Last week, I got around to watching Tinker, Tailor, Soldier, Spy after… 3 or so years? It was a decent movie, but I had some trouble telling if some of the flashback scenes were part of one large flashback or were actually different flashbacks that all happened to be around the same time each year (you’ll know exactly what I mean if you’ve seen it). Anyways…
Today’s featured book: Call For The Dead, by John Le Carré, who, by the way, is one of the most fascinating authors ever. Check out his Wiki page.
Format I consumed it in: Print, on loan from another library in the system where I work. They have one of the older editions with nothing but the title and author’s name on the cover.
The premise: George Smiley (Gary Oldman, in the movie), still recovering from his divorce (separation?) from his wife, Lady Ann, is asked to do a routine interview of a Foreign Office executive who the department has received an anonymous tip about. After the interview, the executive, Sam Fennan, appears to commit suicide, leaving behind a typed/signed letter stating that his reputation is in ruins after the interview and all the suspicion towards him. His wife, Elsa, confirms that he had been feeling down since the interview. However, while questioning her, Smiley borrows her telephone and accidentally picks up a reminder call that Elsa claims is for her; the telephone company informs Smiley that the call had been placed by Sam Fennan the night before his death, which would mean that he didn’t expect to die the next day. Smiley is suspicious and proceeds to investigate further.
My thoughts: I’ve heard John Le Carré’s name all my life and am aware of all the books that he’s published since 1961, when Call For the Dead came out. This book really feels like a first novel. Thankfully, it’s very short (128 pages, in the edition I have; I think there’s another edition that’s 160 pages). Some of Le Carré’s point-of-view shifts were a bit jarring, and there was SO MUCH DIALOGUE. I am a big fan of dialogue-heavy books, but there were paragraphs and paragraphs of exposition. I found myself wishing for a flashback when I normally find flashbacks (especially in a mystery novel setting) sort of cheesy and overused. Too much telling, not enough showing– this book is a prime example of that age-old writing workshop rule!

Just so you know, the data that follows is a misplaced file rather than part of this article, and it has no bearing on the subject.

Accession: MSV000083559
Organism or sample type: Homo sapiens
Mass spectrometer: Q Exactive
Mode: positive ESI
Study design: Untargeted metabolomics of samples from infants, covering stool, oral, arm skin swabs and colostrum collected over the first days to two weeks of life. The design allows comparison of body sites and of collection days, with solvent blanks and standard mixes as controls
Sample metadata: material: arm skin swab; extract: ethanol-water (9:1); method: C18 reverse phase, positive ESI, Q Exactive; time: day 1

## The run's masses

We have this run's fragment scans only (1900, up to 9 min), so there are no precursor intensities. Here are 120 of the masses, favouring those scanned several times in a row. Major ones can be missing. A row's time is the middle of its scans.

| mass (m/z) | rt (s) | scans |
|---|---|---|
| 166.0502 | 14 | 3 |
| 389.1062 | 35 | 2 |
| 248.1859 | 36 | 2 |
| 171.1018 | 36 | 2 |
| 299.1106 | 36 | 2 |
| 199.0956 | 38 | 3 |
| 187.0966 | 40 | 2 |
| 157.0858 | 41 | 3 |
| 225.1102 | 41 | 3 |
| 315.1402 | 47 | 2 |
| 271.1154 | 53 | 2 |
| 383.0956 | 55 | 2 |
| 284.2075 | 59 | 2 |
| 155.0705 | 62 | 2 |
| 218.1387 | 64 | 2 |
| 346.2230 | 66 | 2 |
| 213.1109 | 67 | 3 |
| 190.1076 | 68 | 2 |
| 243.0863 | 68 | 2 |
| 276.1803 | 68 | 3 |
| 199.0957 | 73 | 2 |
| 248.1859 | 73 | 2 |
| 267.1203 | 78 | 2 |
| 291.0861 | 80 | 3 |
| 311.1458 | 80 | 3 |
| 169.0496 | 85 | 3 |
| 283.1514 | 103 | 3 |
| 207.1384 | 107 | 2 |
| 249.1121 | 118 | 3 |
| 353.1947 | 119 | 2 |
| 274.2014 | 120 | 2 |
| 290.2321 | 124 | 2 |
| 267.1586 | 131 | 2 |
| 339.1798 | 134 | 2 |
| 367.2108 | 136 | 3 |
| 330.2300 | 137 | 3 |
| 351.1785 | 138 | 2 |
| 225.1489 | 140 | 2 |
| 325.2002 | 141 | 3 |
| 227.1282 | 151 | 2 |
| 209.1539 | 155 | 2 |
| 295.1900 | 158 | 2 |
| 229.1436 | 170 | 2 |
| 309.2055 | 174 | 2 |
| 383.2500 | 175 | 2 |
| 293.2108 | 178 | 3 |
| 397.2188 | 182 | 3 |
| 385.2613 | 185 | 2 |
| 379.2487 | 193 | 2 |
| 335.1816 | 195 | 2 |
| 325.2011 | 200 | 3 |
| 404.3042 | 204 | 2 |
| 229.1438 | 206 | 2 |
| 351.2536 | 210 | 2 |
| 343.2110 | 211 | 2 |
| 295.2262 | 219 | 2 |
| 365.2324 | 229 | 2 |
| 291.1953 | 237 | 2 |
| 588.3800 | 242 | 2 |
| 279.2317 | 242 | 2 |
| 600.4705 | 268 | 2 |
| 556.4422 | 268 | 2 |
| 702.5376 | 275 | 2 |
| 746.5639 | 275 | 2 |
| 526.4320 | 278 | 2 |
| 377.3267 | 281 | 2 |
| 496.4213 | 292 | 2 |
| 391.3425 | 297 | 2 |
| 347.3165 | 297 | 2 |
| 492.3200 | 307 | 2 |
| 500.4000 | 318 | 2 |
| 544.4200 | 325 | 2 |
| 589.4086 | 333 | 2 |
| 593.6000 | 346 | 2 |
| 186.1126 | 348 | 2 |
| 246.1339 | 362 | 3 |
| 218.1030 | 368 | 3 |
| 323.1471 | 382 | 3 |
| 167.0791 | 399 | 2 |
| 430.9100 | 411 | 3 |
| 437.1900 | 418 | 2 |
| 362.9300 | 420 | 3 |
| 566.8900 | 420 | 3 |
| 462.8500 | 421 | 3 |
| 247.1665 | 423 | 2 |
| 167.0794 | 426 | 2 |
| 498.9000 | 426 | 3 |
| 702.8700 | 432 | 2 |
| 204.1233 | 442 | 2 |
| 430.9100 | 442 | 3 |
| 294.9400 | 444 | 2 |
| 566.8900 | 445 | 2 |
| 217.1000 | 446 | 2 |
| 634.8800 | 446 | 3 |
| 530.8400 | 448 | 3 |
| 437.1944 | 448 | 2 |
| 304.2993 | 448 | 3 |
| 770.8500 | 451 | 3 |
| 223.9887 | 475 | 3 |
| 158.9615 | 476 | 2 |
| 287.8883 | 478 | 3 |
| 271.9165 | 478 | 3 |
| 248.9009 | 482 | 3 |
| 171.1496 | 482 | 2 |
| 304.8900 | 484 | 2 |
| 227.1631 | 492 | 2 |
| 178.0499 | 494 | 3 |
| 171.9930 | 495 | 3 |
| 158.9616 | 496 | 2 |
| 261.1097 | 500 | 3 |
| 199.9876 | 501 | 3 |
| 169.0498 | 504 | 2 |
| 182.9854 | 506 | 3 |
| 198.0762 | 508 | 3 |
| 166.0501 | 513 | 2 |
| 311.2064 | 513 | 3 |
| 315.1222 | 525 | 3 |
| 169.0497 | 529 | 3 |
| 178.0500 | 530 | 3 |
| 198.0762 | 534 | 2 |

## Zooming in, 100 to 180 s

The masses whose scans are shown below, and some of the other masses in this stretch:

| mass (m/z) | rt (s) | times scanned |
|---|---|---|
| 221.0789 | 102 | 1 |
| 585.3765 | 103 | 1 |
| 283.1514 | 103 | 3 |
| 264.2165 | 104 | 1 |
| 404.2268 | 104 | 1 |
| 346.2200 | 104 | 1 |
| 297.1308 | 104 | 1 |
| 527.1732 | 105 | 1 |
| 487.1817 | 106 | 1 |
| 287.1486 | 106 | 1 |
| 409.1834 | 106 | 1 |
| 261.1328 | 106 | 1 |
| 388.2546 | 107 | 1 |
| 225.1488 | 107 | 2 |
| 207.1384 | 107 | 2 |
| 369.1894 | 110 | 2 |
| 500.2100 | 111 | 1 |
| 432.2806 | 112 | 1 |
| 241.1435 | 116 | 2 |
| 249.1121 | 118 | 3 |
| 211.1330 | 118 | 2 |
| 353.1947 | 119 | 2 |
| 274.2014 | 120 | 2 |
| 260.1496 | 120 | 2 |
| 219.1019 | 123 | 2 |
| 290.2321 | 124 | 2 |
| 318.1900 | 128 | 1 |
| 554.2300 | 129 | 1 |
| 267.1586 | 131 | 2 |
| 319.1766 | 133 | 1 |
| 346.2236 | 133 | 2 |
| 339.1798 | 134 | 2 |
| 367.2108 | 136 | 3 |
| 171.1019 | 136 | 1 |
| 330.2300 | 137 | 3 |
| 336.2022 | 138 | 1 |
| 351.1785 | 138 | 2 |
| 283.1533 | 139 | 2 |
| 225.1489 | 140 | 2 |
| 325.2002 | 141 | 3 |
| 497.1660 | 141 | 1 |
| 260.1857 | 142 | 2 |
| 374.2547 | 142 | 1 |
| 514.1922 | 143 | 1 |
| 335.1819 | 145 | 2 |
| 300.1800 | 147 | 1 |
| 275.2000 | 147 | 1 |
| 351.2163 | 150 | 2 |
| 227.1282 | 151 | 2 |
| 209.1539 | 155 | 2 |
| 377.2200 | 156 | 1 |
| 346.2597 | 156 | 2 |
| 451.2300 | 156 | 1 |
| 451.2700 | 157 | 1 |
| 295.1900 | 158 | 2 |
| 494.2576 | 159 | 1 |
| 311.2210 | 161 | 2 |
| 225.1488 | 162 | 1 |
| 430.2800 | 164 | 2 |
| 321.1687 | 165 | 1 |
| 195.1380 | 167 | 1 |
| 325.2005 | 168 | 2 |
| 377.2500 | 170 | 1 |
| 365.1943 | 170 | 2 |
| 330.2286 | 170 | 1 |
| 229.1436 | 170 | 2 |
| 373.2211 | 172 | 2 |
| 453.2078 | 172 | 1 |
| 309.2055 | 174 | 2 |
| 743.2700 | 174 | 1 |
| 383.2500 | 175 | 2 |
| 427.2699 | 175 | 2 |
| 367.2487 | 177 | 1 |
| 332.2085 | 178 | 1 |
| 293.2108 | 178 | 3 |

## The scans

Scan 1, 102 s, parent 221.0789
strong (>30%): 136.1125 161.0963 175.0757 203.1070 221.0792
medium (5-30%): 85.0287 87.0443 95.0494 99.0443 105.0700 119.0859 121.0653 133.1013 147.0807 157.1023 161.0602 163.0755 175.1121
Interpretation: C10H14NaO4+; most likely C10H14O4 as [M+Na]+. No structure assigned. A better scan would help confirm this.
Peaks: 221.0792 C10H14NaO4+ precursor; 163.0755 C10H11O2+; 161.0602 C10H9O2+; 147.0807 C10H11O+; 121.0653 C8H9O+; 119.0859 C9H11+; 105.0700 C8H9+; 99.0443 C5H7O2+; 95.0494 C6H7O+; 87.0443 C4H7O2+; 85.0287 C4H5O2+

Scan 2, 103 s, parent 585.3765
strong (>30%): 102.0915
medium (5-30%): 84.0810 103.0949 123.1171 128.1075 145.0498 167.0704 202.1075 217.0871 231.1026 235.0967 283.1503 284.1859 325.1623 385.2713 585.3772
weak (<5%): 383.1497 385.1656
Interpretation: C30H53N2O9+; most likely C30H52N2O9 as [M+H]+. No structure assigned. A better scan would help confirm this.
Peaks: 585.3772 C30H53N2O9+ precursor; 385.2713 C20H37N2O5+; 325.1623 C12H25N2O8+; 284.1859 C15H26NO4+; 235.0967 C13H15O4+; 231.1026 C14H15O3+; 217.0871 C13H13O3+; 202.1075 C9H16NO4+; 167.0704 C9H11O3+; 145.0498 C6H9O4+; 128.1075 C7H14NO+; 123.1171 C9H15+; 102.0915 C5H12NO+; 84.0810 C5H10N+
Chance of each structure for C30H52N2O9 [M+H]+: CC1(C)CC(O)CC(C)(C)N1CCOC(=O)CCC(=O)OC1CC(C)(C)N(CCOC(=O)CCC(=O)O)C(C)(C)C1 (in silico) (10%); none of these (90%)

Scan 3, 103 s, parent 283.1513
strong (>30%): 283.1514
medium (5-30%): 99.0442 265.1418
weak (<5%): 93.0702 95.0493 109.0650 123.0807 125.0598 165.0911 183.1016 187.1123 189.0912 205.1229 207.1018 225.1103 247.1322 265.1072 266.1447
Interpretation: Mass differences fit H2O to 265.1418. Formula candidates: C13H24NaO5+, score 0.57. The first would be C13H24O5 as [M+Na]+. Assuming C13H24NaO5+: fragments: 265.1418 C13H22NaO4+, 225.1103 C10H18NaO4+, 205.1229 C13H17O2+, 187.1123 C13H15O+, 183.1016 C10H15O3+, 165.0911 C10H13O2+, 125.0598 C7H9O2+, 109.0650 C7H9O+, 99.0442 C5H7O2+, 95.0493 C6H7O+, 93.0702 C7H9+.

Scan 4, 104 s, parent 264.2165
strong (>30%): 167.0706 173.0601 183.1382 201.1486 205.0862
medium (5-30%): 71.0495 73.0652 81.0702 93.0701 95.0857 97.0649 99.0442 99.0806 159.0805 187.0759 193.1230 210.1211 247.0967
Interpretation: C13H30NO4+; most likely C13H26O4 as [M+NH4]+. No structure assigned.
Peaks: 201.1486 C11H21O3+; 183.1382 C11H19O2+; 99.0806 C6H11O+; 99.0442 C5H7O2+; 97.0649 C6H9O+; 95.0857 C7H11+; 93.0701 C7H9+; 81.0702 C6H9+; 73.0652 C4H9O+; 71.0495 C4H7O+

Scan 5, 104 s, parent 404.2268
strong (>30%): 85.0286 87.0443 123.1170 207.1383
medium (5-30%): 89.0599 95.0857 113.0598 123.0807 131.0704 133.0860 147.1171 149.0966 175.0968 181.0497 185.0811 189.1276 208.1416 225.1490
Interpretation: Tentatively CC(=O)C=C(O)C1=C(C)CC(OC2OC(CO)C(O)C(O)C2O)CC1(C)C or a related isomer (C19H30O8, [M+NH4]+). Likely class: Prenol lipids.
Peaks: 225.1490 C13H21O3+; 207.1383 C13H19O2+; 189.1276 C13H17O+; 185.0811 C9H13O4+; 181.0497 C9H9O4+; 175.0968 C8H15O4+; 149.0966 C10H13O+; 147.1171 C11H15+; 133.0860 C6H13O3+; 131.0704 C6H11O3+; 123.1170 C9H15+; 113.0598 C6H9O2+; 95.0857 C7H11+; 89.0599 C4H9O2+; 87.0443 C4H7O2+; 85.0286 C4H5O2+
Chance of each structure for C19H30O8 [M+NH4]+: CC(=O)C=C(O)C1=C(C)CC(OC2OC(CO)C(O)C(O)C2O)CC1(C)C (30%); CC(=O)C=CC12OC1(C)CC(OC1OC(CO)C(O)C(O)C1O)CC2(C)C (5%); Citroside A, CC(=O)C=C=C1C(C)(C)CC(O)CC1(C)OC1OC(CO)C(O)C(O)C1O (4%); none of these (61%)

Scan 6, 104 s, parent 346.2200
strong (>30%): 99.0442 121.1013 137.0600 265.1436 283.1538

George, Peter Guillam (Benedict Cumberbatch in the TTSP movie), and Elsa Fennan were all interesting enough as characters, but they weren’t great characters. I have no doubt that if I keep reading until I get to Tinker, Tailor, Soldier, Spy (which is actually the fifth book in the Smiley series), Smiley and Peter will really start to grow on me, but for now, I’m not that invested yet. I do want to know more about Smiley’s odd relationship with his ex-wife(?) Ann, though; she seems like an unusual woman, especially for that time period. Smiley’s descriptions of the man she left him for, though, are a bit racially insensitive. I get that he’s frustrated, and the comparison he uses is “understandable”, considering the time period in which this was written, but still uncomfortable to read.
I did not like [SPOILER] the whole Dieter Frey-being-behind-the-whole-thing path the book took. It felt very contrived, and it didn’t help that the introduction/presentation was done poorly. Peter’s investigation reveals that Elsa has been sending correspondence to an address belonging to a specific German firm. Smiley then treats us to a paragraphs-long story about his time in Germany (where he first met Dieter Frey, who was still a university student at the time) seemingly out of nowhere so we can get to know our villain more intimately. Then, at the end, Le Carré proceeds to explain Frey’s overall motivation in such a hand-wavy way. HEH?
Perhaps I would have enjoyed this book more if I had more knowledge of the politics/history of this time period. As it is, I know virtually nothing about popular university politics and opinions in this particular time period in England and Germany’s history (so many people were in the Communist party! Whaaaaat?) and Great Britain’s involvement in the Cold War in general. Same with all the directions and street names the characters shout out during chase scenes– I can imagine that if I were a resident, I would go I know exactly which alleyway they’re running down! or something along that vein, but when Le Carré says “in the style of Fulham” or whatever, I have no clue what that means.
Rating: 2.5/5. I didn’t really like it, but I didn’t dislike it. I think it was a decent book, but I feel as if I’m watching the first one or two episodes of a show and am not that into it yet.